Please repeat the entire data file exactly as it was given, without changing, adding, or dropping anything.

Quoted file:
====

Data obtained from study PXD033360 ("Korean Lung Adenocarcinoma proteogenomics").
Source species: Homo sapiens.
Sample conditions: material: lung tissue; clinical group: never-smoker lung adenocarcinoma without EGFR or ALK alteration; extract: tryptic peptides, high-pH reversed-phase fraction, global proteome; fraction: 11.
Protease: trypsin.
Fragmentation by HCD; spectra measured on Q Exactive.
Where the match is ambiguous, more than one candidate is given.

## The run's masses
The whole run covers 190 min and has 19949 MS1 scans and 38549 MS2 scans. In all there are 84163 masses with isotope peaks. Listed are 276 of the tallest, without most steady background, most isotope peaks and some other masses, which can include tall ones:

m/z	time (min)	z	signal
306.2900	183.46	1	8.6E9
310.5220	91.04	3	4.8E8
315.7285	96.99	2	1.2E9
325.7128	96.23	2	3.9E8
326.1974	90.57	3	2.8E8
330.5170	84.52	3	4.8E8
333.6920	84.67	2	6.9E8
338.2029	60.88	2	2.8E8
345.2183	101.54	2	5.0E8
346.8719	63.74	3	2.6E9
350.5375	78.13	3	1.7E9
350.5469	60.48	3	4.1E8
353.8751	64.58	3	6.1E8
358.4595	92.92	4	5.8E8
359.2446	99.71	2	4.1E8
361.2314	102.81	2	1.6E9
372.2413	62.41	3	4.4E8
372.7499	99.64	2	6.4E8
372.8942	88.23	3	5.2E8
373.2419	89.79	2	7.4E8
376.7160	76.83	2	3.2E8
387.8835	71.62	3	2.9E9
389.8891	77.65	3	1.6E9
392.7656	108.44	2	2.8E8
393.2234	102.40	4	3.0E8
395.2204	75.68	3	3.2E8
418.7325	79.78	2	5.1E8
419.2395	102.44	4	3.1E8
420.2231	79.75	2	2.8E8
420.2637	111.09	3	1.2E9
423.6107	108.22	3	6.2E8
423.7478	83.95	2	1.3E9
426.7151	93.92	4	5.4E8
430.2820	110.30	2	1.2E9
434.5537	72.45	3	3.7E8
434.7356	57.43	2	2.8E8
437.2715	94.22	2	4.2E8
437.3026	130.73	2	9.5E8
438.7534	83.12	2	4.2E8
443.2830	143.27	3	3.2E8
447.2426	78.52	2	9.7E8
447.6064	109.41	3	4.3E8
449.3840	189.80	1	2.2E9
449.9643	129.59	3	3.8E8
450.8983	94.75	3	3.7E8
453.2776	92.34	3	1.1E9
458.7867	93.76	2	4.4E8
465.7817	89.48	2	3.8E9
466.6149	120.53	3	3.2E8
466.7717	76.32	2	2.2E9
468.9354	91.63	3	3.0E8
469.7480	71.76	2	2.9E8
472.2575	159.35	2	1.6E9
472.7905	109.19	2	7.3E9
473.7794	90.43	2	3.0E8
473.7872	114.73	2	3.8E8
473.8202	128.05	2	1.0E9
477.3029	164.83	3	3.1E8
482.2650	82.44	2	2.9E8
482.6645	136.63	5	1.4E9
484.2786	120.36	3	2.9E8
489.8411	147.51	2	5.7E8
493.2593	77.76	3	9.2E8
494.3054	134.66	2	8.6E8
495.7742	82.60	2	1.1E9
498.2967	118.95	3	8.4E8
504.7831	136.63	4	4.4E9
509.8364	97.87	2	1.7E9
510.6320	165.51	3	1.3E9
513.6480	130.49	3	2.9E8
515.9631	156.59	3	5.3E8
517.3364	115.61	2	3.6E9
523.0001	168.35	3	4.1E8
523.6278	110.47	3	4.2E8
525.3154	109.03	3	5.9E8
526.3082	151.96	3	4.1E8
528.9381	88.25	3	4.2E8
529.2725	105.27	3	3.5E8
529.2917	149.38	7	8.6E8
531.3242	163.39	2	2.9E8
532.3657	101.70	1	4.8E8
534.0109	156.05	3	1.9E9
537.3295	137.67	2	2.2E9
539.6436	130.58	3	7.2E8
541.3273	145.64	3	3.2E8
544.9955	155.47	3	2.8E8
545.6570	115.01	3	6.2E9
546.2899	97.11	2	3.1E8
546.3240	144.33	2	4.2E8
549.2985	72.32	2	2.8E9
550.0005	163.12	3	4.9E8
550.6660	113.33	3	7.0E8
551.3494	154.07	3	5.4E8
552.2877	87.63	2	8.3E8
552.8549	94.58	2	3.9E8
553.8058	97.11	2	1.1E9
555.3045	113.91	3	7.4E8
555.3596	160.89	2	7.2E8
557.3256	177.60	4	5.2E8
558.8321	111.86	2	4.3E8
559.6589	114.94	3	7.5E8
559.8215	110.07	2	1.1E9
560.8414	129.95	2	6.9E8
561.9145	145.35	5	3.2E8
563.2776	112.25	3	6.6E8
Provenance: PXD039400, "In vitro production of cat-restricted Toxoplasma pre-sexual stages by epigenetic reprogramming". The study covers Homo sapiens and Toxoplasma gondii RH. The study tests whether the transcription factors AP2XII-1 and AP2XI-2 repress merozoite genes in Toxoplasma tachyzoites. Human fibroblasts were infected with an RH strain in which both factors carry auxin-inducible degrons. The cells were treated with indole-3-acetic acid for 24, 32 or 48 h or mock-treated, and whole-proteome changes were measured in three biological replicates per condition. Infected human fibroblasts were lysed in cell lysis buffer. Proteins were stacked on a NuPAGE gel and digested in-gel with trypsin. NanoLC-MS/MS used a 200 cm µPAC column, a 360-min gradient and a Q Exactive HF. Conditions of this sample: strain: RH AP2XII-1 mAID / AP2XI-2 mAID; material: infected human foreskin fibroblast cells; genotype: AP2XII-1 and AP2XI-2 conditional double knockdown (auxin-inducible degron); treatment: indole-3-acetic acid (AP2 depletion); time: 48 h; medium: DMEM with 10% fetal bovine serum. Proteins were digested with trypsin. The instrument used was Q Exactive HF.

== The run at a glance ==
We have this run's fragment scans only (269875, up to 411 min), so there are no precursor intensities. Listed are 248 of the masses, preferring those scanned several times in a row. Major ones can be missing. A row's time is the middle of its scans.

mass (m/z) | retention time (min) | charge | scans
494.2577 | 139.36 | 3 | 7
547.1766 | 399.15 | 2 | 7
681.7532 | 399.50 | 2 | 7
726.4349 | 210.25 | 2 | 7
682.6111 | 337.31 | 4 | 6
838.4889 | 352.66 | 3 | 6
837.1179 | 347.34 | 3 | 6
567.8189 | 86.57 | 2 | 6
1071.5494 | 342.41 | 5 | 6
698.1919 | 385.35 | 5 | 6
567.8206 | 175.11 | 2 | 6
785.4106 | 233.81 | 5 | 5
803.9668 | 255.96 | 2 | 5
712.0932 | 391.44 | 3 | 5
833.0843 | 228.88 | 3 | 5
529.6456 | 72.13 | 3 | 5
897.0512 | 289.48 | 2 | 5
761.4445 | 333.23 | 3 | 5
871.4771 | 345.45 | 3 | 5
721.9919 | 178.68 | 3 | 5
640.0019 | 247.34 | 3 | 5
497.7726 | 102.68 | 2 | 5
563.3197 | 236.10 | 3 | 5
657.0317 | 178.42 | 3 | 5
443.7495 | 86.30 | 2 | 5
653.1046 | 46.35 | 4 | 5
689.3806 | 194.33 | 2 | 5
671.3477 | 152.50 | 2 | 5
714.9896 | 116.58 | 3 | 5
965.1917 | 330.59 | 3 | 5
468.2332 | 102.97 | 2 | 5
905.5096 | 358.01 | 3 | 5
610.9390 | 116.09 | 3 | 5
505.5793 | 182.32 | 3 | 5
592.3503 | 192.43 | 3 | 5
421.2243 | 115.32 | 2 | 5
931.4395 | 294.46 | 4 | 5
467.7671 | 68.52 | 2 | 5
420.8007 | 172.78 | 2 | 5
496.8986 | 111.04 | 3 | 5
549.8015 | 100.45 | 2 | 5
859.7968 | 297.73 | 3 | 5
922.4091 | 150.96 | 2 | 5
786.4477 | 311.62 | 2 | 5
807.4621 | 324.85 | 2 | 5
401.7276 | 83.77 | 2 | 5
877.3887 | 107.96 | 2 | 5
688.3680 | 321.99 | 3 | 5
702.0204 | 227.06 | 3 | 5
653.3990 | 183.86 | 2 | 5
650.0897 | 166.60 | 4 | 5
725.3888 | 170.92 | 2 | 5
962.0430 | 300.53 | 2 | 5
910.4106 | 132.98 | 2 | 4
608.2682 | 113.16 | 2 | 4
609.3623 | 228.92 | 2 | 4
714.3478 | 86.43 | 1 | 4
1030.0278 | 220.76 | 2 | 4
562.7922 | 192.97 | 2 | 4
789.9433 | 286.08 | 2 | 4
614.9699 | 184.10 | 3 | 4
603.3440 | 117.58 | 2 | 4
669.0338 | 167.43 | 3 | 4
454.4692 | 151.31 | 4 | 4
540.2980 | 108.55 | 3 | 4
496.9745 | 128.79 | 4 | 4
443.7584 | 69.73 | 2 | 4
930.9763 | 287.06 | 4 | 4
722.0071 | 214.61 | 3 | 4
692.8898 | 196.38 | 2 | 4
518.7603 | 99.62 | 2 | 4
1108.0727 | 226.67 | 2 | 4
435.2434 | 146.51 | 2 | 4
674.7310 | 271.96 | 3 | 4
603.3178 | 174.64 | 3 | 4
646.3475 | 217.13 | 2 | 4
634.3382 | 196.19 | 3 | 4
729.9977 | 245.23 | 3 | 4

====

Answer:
Data obtained from study PXD033360 ("Korean Lung Adenocarcinoma proteogenomics").
Source species: Homo sapiens.
Sample conditions: material: lung tissue; clinical group: never-smoker lung adenocarcinoma without EGFR or ALK alteration; extract: tryptic peptides, high-pH reversed-phase fraction, global proteome; fraction: 11.
Protease: trypsin.
Fragmentation by HCD; spectra measured on Q Exactive.
Where the match is ambiguous, more than one candidate is given.

## The run's masses
The whole run covers 190 min and has 19949 MS1 scans and 38549 MS2 scans. In all there are 84163 masses with isotope peaks. Listed are 276 of the tallest, without most steady background, most isotope peaks and some other masses, which can include tall ones:

m/z	time (min)	z	signal
306.2900	183.46	1	8.6E9
310.5220	91.04	3	4.8E8
315.7285	96.99	2	1.2E9
325.7128	96.23	2	3.9E8
326.1974	90.57	3	2.8E8
330.5170	84.52	3	4.8E8
333.6920	84.67	2	6.9E8
338.2029	60.88	2	2.8E8
345.2183	101.54	2	5.0E8
346.8719	63.74	3	2.6E9
350.5375	78.13	3	1.7E9
350.5469	60.48	3	4.1E8
353.8751	64.58	3	6.1E8
358.4595	92.92	4	5.8E8
359.2446	99.71	2	4.1E8
361.2314	102.81	2	1.6E9
372.2413	62.41	3	4.4E8
372.7499	99.64	2	6.4E8
372.8942	88.23	3	5.2E8
373.2419	89.79	2	7.4E8
376.7160	76.83	2	3.2E8
387.8835	71.62	3	2.9E9
389.8891	77.65	3	1.6E9
392.7656	108.44	2	2.8E8
393.2234	102.40	4	3.0E8
395.2204	75.68	3	3.2E8
418.7325	79.78	2	5.1E8
419.2395	102.44	4	3.1E8
420.2231	79.75	2	2.8E8
420.2637	111.09	3	1.2E9
423.6107	108.22	3	6.2E8
423.7478	83.95	2	1.3E9
426.7151	93.92	4	5.4E8
430.2820	110.30	2	1.2E9
434.5537	72.45	3	3.7E8
434.7356	57.43	2	2.8E8
437.2715	94.22	2	4.2E8
437.3026	130.73	2	9.5E8
438.7534	83.12	2	4.2E8
443.2830	143.27	3	3.2E8
447.2426	78.52	2	9.7E8
447.6064	109.41	3	4.3E8
449.3840	189.80	1	2.2E9
449.9643	129.59	3	3.8E8
450.8983	94.75	3	3.7E8
453.2776	92.34	3	1.1E9
458.7867	93.76	2	4.4E8
465.7817	89.48	2	3.8E9
466.6149	120.53	3	3.2E8
466.7717	76.32	2	2.2E9
468.9354	91.63	3	3.0E8
469.7480	71.76	2	2.9E8
472.2575	159.35	2	1.6E9
472.7905	109.19	2	7.3E9
473.7794	90.43	2	3.0E8
473.7872	114.73	2	3.8E8
473.8202	128.05	2	1.0E9
477.3029	164.83	3	3.1E8
482.2650	82.44	2	2.9E8
482.6645	136.63	5	1.4E9
484.2786	120.36	3	2.9E8
489.8411	147.51	2	5.7E8
493.2593	77.76	3	9.2E8
494.3054	134.66	2	8.6E8
495.7742	82.60	2	1.1E9
498.2967	118.95	3	8.4E8
504.7831	136.63	4	4.4E9
509.8364	97.87	2	1.7E9
510.6320	165.51	3	1.3E9
513.6480	130.49	3	2.9E8
515.9631	156.59	3	5.3E8
517.3364	115.61	2	3.6E9
523.0001	168.35	3	4.1E8
523.6278	110.47	3	4.2E8
525.3154	109.03	3	5.9E8
526.3082	151.96	3	4.1E8
528.9381	88.25	3	4.2E8
529.2725	105.27	3	3.5E8
529.2917	149.38	7	8.6E8
531.3242	163.39	2	2.9E8
532.3657	101.70	1	4.8E8
534.0109	156.05	3	1.9E9
537.3295	137.67	2	2.2E9
539.6436	130.58	3	7.2E8
541.3273	145.64	3	3.2E8
544.9955	155.47	3	2.8E8
545.6570	115.01	3	6.2E9
546.2899	97.11	2	3.1E8
546.3240	144.33	2	4.2E8
549.2985	72.32	2	2.8E9
550.0005	163.12	3	4.9E8
550.6660	113.33	3	7.0E8
551.3494	154.07	3	5.4E8
552.2877	87.63	2	8.3E8
552.8549	94.58	2	3.9E8
553.8058	97.11	2	1.1E9
555.3045	113.91	3	7.4E8
555.3596	160.89	2	7.2E8
557.3256	177.60	4	5.2E8
558.8321	111.86	2	4.3E8
559.6589	114.94	3	7.5E8
559.8215	110.07	2	1.1E9
560.8414	129.95	2	6.9E8
561.9145	145.35	5	3.2E8
563.2776	112.25	3	6.6E8
Provenance: PXD039400, "In vitro production of cat-restricted Toxoplasma pre-sexual stages by epigenetic reprogramming". The study covers Homo sapiens and Toxoplasma gondii RH. The study tests whether the transcription factors AP2XII-1 and AP2XI-2 repress merozoite genes in Toxoplasma tachyzoites. Human fibroblasts were infected with an RH strain in which both factors carry auxin-inducible degrons. The cells were treated with indole-3-acetic acid for 24, 32 or 48 h or mock-treated, and whole-proteome changes were measured in three biological replicates per condition. Infected human fibroblasts were lysed in cell lysis buffer. Proteins were stacked on a NuPAGE gel and digested in-gel with trypsin. NanoLC-MS/MS used a 200 cm µPAC column, a 360-min gradient and a Q Exactive HF. Conditions of this sample: strain: RH AP2XII-1 mAID / AP2XI-2 mAID; material: infected human foreskin fibroblast cells; genotype: AP2XII-1 and AP2XI-2 conditional double knockdown (auxin-inducible degron); treatment: indole-3-acetic acid (AP2 depletion); time: 48 h; medium: DMEM with 10% fetal bovine serum. Proteins were digested with trypsin. The instrument used was Q Exactive HF.

== The run at a glance ==
We have this run's fragment scans only (269875, up to 411 min), so there are no precursor intensities. Listed are 248 of the masses, preferring those scanned several times in a row. Major ones can be missing. A row's time is the middle of its scans.

mass (m/z) | retention time (min) | charge | scans
494.2577 | 139.36 | 3 | 7
547.1766 | 399.15 | 2 | 7
681.7532 | 399.50 | 2 | 7
726.4349 | 210.25 | 2 | 7
682.6111 | 337.31 | 4 | 6
838.4889 | 352.66 | 3 | 6
837.1179 | 347.34 | 3 | 6
567.8189 | 86.57 | 2 | 6
1071.5494 | 342.41 | 5 | 6
698.1919 | 385.35 | 5 | 6
567.8206 | 175.11 | 2 | 6
785.4106 | 233.81 | 5 | 5
803.9668 | 255.96 | 2 | 5
712.0932 | 391.44 | 3 | 5
833.0843 | 228.88 | 3 | 5
529.6456 | 72.13 | 3 | 5
897.0512 | 289.48 | 2 | 5
761.4445 | 333.23 | 3 | 5
871.4771 | 345.45 | 3 | 5
721.9919 | 178.68 | 3 | 5
640.0019 | 247.34 | 3 | 5
497.7726 | 102.68 | 2 | 5
563.3197 | 236.10 | 3 | 5
657.0317 | 178.42 | 3 | 5
443.7495 | 86.30 | 2 | 5
653.1046 | 46.35 | 4 | 5
689.3806 | 194.33 | 2 | 5
671.3477 | 152.50 | 2 | 5
714.9896 | 116.58 | 3 | 5
965.1917 | 330.59 | 3 | 5
468.2332 | 102.97 | 2 | 5
905.5096 | 358.01 | 3 | 5
610.9390 | 116.09 | 3 | 5
505.5793 | 182.32 | 3 | 5
592.3503 | 192.43 | 3 | 5
421.2243 | 115.32 | 2 | 5
931.4395 | 294.46 | 4 | 5
467.7671 | 68.52 | 2 | 5
420.8007 | 172.78 | 2 | 5
496.8986 | 111.04 | 3 | 5
549.8015 | 100.45 | 2 | 5
859.7968 | 297.73 | 3 | 5
922.4091 | 150.96 | 2 | 5
786.4477 | 311.62 | 2 | 5
807.4621 | 324.85 | 2 | 5
401.7276 | 83.77 | 2 | 5
877.3887 | 107.96 | 2 | 5
688.3680 | 321.99 | 3 | 5
702.0204 | 227.06 | 3 | 5
653.3990 | 183.86 | 2 | 5
650.0897 | 166.60 | 4 | 5
725.3888 | 170.92 | 2 | 5
962.0430 | 300.53 | 2 | 5
910.4106 | 132.98 | 2 | 4
608.2682 | 113.16 | 2 | 4
609.3623 | 228.92 | 2 | 4
714.3478 | 86.43 | 1 | 4
1030.0278 | 220.76 | 2 | 4
562.7922 | 192.97 | 2 | 4
789.9433 | 286.08 | 2 | 4
614.9699 | 184.10 | 3 | 4
603.3440 | 117.58 | 2 | 4
669.0338 | 167.43 | 3 | 4
454.4692 | 151.31 | 4 | 4
540.2980 | 108.55 | 3 | 4
496.9745 | 128.79 | 4 | 4
443.7584 | 69.73 | 2 | 4
930.9763 | 287.06 | 4 | 4
722.0071 | 214.61 | 3 | 4
692.8898 | 196.38 | 2 | 4
518.7603 | 99.62 | 2 | 4
1108.0727 | 226.67 | 2 | 4
435.2434 | 146.51 | 2 | 4
674.7310 | 271.96 | 3 | 4
603.3178 | 174.64 | 3 | 4
646.3475 | 217.13 | 2 | 4
634.3382 | 196.19 | 3 | 4
729.9977 | 245.23 | 3 | 4